fairly wide dark bar along the inner margin. At rest the wings hug the body, giving the moth a long slender look.
Amorpha juglandis USGS, Walnut Sphinx:
Highly variable; sometimes wings all one color or may have several colors, ranging from pale to
dark brown, may have white or pink tinge. Patterns range from faint to pronounced. Female: different.
Pachysphinx modesta WO, Modest Sphinx, Poplar Sphinx:
They are common on Prince Edward Island, and are
remote possibility for Brevard County.
Paonias excaecata WO, Blinded Sphinx:
Named for dull grey-blue spot (minus dark pupil) in hindwing.
I regularly see them on Prince Edward Island, and they are reported as far south as southern Florida.
Paonias myops WO, Small-eyed Sphinx:
Named for the small eye-spot in the hindwing, this moth has a wide
distribution. I regularly see them on Prince Edward Island, and they are reported as far south as southern Florida.
Smerinthus jamaicensis WO, Twin-spotted Sphinx:
This moth is widely distributed and fairly common. Along the East Coast, it flies from P.E.I. to Florida. slight possibility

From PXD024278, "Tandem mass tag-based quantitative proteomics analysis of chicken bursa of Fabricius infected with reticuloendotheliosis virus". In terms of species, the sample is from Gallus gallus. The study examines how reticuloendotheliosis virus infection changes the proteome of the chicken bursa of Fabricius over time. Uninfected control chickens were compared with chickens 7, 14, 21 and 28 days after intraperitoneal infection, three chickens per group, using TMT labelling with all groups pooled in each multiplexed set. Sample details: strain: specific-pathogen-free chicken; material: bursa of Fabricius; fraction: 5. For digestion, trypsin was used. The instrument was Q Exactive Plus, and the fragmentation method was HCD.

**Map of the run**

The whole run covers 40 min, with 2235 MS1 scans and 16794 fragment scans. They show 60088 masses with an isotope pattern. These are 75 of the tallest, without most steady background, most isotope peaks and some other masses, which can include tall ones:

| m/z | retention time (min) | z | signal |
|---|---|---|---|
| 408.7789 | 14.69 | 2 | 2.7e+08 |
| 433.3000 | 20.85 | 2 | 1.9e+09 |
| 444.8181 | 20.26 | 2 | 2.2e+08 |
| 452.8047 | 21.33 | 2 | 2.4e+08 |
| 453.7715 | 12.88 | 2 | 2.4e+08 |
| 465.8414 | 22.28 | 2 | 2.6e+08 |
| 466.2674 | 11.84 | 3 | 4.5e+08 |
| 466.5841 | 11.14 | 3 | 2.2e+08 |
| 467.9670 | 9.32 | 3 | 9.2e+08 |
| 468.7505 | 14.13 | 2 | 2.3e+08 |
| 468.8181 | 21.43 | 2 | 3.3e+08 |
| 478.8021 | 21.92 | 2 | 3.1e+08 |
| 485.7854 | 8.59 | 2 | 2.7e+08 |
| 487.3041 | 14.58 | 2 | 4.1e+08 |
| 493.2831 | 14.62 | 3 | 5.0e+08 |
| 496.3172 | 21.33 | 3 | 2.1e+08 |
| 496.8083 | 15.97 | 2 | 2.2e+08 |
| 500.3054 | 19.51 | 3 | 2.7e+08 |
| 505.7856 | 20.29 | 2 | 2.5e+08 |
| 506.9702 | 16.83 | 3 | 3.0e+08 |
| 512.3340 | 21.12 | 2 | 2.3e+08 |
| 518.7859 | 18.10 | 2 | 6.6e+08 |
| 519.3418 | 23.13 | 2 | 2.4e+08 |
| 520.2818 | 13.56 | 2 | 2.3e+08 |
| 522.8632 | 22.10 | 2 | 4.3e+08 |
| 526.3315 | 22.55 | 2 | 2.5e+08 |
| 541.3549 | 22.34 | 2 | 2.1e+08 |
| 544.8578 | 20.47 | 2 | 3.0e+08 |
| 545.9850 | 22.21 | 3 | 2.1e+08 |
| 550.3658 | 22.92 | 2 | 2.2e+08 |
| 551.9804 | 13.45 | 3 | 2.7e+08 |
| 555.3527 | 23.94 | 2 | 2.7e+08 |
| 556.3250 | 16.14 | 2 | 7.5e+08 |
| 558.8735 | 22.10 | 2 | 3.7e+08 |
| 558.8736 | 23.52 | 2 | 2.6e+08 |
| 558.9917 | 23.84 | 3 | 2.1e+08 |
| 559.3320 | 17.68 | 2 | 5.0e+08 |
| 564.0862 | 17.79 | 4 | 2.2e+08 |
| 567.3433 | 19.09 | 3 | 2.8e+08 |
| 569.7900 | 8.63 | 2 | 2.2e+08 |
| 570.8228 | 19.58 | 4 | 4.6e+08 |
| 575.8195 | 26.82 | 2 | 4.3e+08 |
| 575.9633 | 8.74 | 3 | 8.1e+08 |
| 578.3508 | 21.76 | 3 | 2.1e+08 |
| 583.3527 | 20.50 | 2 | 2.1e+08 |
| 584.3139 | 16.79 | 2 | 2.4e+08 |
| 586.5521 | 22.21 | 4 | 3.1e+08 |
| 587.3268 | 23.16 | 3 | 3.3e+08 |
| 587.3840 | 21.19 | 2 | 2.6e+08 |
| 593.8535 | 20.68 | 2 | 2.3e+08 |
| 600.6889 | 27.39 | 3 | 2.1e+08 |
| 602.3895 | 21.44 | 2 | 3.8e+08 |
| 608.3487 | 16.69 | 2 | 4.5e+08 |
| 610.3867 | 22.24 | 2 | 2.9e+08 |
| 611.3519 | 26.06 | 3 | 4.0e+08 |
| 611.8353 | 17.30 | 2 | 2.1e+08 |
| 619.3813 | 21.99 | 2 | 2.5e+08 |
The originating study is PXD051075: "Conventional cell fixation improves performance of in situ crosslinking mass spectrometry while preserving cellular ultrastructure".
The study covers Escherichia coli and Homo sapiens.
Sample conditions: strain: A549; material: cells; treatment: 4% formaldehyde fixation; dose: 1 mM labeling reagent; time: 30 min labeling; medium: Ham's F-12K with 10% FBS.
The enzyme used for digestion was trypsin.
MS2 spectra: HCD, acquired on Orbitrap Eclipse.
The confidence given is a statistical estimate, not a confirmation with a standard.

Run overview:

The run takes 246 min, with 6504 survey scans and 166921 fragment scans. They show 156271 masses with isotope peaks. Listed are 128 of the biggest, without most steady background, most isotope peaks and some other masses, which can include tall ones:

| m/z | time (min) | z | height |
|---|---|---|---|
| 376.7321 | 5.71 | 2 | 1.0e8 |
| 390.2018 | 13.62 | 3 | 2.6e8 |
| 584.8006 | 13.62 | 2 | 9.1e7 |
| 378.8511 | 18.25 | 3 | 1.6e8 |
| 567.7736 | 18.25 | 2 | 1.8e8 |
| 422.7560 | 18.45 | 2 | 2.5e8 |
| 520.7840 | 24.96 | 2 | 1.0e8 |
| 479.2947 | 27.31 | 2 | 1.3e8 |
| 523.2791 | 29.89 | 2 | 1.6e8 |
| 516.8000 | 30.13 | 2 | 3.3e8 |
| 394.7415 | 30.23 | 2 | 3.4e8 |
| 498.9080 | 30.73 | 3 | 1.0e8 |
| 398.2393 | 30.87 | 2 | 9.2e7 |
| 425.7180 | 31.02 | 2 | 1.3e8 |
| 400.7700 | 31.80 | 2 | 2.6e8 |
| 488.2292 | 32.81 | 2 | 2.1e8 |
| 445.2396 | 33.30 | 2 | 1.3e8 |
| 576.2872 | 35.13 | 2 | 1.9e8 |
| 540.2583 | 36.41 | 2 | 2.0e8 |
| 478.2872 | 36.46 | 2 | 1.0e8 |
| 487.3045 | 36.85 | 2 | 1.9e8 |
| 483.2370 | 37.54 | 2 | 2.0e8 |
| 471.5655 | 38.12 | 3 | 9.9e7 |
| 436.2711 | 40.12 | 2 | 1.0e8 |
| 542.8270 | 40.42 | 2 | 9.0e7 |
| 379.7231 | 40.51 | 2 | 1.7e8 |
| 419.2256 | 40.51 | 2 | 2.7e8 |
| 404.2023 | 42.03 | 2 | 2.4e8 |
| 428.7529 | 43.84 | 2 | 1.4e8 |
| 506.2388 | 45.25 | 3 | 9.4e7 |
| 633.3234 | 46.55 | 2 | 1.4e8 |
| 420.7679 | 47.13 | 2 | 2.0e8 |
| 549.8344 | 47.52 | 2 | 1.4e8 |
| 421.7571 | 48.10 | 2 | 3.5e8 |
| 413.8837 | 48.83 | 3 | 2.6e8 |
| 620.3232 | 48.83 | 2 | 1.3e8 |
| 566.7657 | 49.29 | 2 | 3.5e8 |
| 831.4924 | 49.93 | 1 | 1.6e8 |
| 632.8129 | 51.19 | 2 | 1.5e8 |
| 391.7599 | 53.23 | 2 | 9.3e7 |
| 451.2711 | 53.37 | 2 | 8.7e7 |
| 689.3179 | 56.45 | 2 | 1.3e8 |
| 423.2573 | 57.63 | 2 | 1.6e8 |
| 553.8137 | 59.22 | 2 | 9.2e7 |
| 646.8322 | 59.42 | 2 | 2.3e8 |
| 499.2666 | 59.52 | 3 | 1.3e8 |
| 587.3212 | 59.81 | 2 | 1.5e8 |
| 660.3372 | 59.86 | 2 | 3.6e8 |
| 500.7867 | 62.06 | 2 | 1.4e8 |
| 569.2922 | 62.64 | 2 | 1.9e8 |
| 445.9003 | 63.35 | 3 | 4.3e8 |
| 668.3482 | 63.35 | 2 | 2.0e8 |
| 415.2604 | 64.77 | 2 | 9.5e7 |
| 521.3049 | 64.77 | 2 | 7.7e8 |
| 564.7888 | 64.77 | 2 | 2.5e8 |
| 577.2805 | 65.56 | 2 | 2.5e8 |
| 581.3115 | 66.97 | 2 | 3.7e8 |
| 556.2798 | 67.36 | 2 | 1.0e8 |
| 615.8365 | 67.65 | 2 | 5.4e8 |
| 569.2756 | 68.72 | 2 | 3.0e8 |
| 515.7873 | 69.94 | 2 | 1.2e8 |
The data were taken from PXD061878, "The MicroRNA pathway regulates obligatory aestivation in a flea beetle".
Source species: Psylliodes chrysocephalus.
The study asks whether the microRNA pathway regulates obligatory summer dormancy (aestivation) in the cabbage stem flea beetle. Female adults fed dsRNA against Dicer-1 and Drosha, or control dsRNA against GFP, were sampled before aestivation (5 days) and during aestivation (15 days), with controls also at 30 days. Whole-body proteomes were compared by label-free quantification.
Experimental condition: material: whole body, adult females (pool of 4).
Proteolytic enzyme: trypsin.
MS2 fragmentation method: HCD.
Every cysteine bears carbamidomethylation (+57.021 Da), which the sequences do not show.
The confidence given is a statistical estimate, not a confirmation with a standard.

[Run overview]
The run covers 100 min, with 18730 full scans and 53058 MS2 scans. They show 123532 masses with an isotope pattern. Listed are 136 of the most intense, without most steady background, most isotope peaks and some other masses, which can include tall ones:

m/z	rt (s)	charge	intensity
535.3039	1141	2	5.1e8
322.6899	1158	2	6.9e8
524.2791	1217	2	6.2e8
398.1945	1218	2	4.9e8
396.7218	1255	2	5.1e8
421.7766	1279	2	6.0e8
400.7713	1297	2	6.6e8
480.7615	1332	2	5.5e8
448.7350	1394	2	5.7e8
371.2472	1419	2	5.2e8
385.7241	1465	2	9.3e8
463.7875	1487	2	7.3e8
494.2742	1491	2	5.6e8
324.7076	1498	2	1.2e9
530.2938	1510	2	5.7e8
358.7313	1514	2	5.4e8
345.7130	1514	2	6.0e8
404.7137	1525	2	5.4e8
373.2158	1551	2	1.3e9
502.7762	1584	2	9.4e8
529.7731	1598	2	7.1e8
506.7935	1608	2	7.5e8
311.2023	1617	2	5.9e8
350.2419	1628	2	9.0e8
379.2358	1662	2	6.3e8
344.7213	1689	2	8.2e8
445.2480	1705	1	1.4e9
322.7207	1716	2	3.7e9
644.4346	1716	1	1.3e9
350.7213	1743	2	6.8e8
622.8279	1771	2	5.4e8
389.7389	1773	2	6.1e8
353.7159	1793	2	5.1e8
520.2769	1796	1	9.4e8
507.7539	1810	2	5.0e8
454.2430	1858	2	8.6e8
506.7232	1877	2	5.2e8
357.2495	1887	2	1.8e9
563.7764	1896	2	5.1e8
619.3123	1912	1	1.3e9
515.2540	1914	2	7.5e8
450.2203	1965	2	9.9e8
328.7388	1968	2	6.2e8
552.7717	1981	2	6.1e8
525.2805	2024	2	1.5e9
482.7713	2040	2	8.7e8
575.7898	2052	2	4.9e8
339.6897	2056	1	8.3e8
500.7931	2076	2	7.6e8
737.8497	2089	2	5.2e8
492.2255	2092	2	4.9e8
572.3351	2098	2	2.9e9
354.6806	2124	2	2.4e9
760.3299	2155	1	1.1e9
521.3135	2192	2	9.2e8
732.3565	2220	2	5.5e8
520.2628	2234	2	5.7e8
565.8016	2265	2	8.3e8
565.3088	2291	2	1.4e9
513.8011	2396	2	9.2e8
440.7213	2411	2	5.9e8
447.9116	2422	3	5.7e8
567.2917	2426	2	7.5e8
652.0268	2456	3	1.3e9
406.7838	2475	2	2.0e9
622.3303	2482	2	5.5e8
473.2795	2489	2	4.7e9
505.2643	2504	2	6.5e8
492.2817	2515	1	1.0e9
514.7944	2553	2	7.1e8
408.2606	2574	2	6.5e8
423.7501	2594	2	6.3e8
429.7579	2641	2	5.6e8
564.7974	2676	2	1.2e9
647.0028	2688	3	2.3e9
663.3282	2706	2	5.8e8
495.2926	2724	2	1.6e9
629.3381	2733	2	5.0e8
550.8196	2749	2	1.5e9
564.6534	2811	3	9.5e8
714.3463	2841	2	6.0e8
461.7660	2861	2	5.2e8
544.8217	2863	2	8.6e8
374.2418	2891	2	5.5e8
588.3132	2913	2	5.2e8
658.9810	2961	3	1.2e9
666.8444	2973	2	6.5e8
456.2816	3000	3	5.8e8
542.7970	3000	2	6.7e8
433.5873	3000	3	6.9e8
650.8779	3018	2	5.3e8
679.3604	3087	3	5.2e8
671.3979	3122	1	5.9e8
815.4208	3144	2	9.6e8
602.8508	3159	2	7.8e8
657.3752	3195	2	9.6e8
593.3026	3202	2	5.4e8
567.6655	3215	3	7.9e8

Aellopos tantalus USGS, Tantalus Sphinx:
Body reddish brown with wide white band across abdomen.
Fw: reddish brown with black cell spot, 3 white spots near gray marginal area. Pale streak runs from cell to inner margin.
Enyo lugubris, Mournful Sphinx:
WO Body, wings: dark brown. Fw has large black patch covering most of outer half of wing. Pale
tan cell spot (dark inner pupil), fairly straight median line to inside of cell spot.
The upperside of the forewing is dark brown with short yellowish
streaks on the forward half and wavy yellowish bands on the rear
Erinnyis ello larva, Indialantic, October 15, 2008; moth, November 10, 2008, Donna Peters.
Erinnyis ello DP, Ello Sphinx:
Abdomen has very distinct gray and black bands. Female's
fw pale gray with afew dark dots near outer
Erinnyis obscura, Obscure Sphinx, WO:
During the night adults nectar at flowers, including bouncing bet
(Saponaria officinalis) and Asystasia gangetica beginning at dusk.
July and August are flight times in the southern states.
See Hemaris comparison to help distinguish
the next three species.
WO, Hummingbird Clearwing: Not difficult to see why many gardeners would mistake an
Hemaris thysbe moth for a small hummingbird as it hovers, sipping nectar from flowers through long feeding tube.
Hemaris diffinis WO, Snowberry Clearwing:
Adults mimic bumblebees, quite variable. Wings: basically clear, with dark brown to
brownish-orange veins, bases, edges. Thorax golden-brown to
dark greenish-brown. Abdomen tends to be dark (black) with 1-2
yellow segments before tip. unlikely
Hemaris gracilis WO, Slender Clearwing, Graceful Clearwing:
Day-flying moth, less common.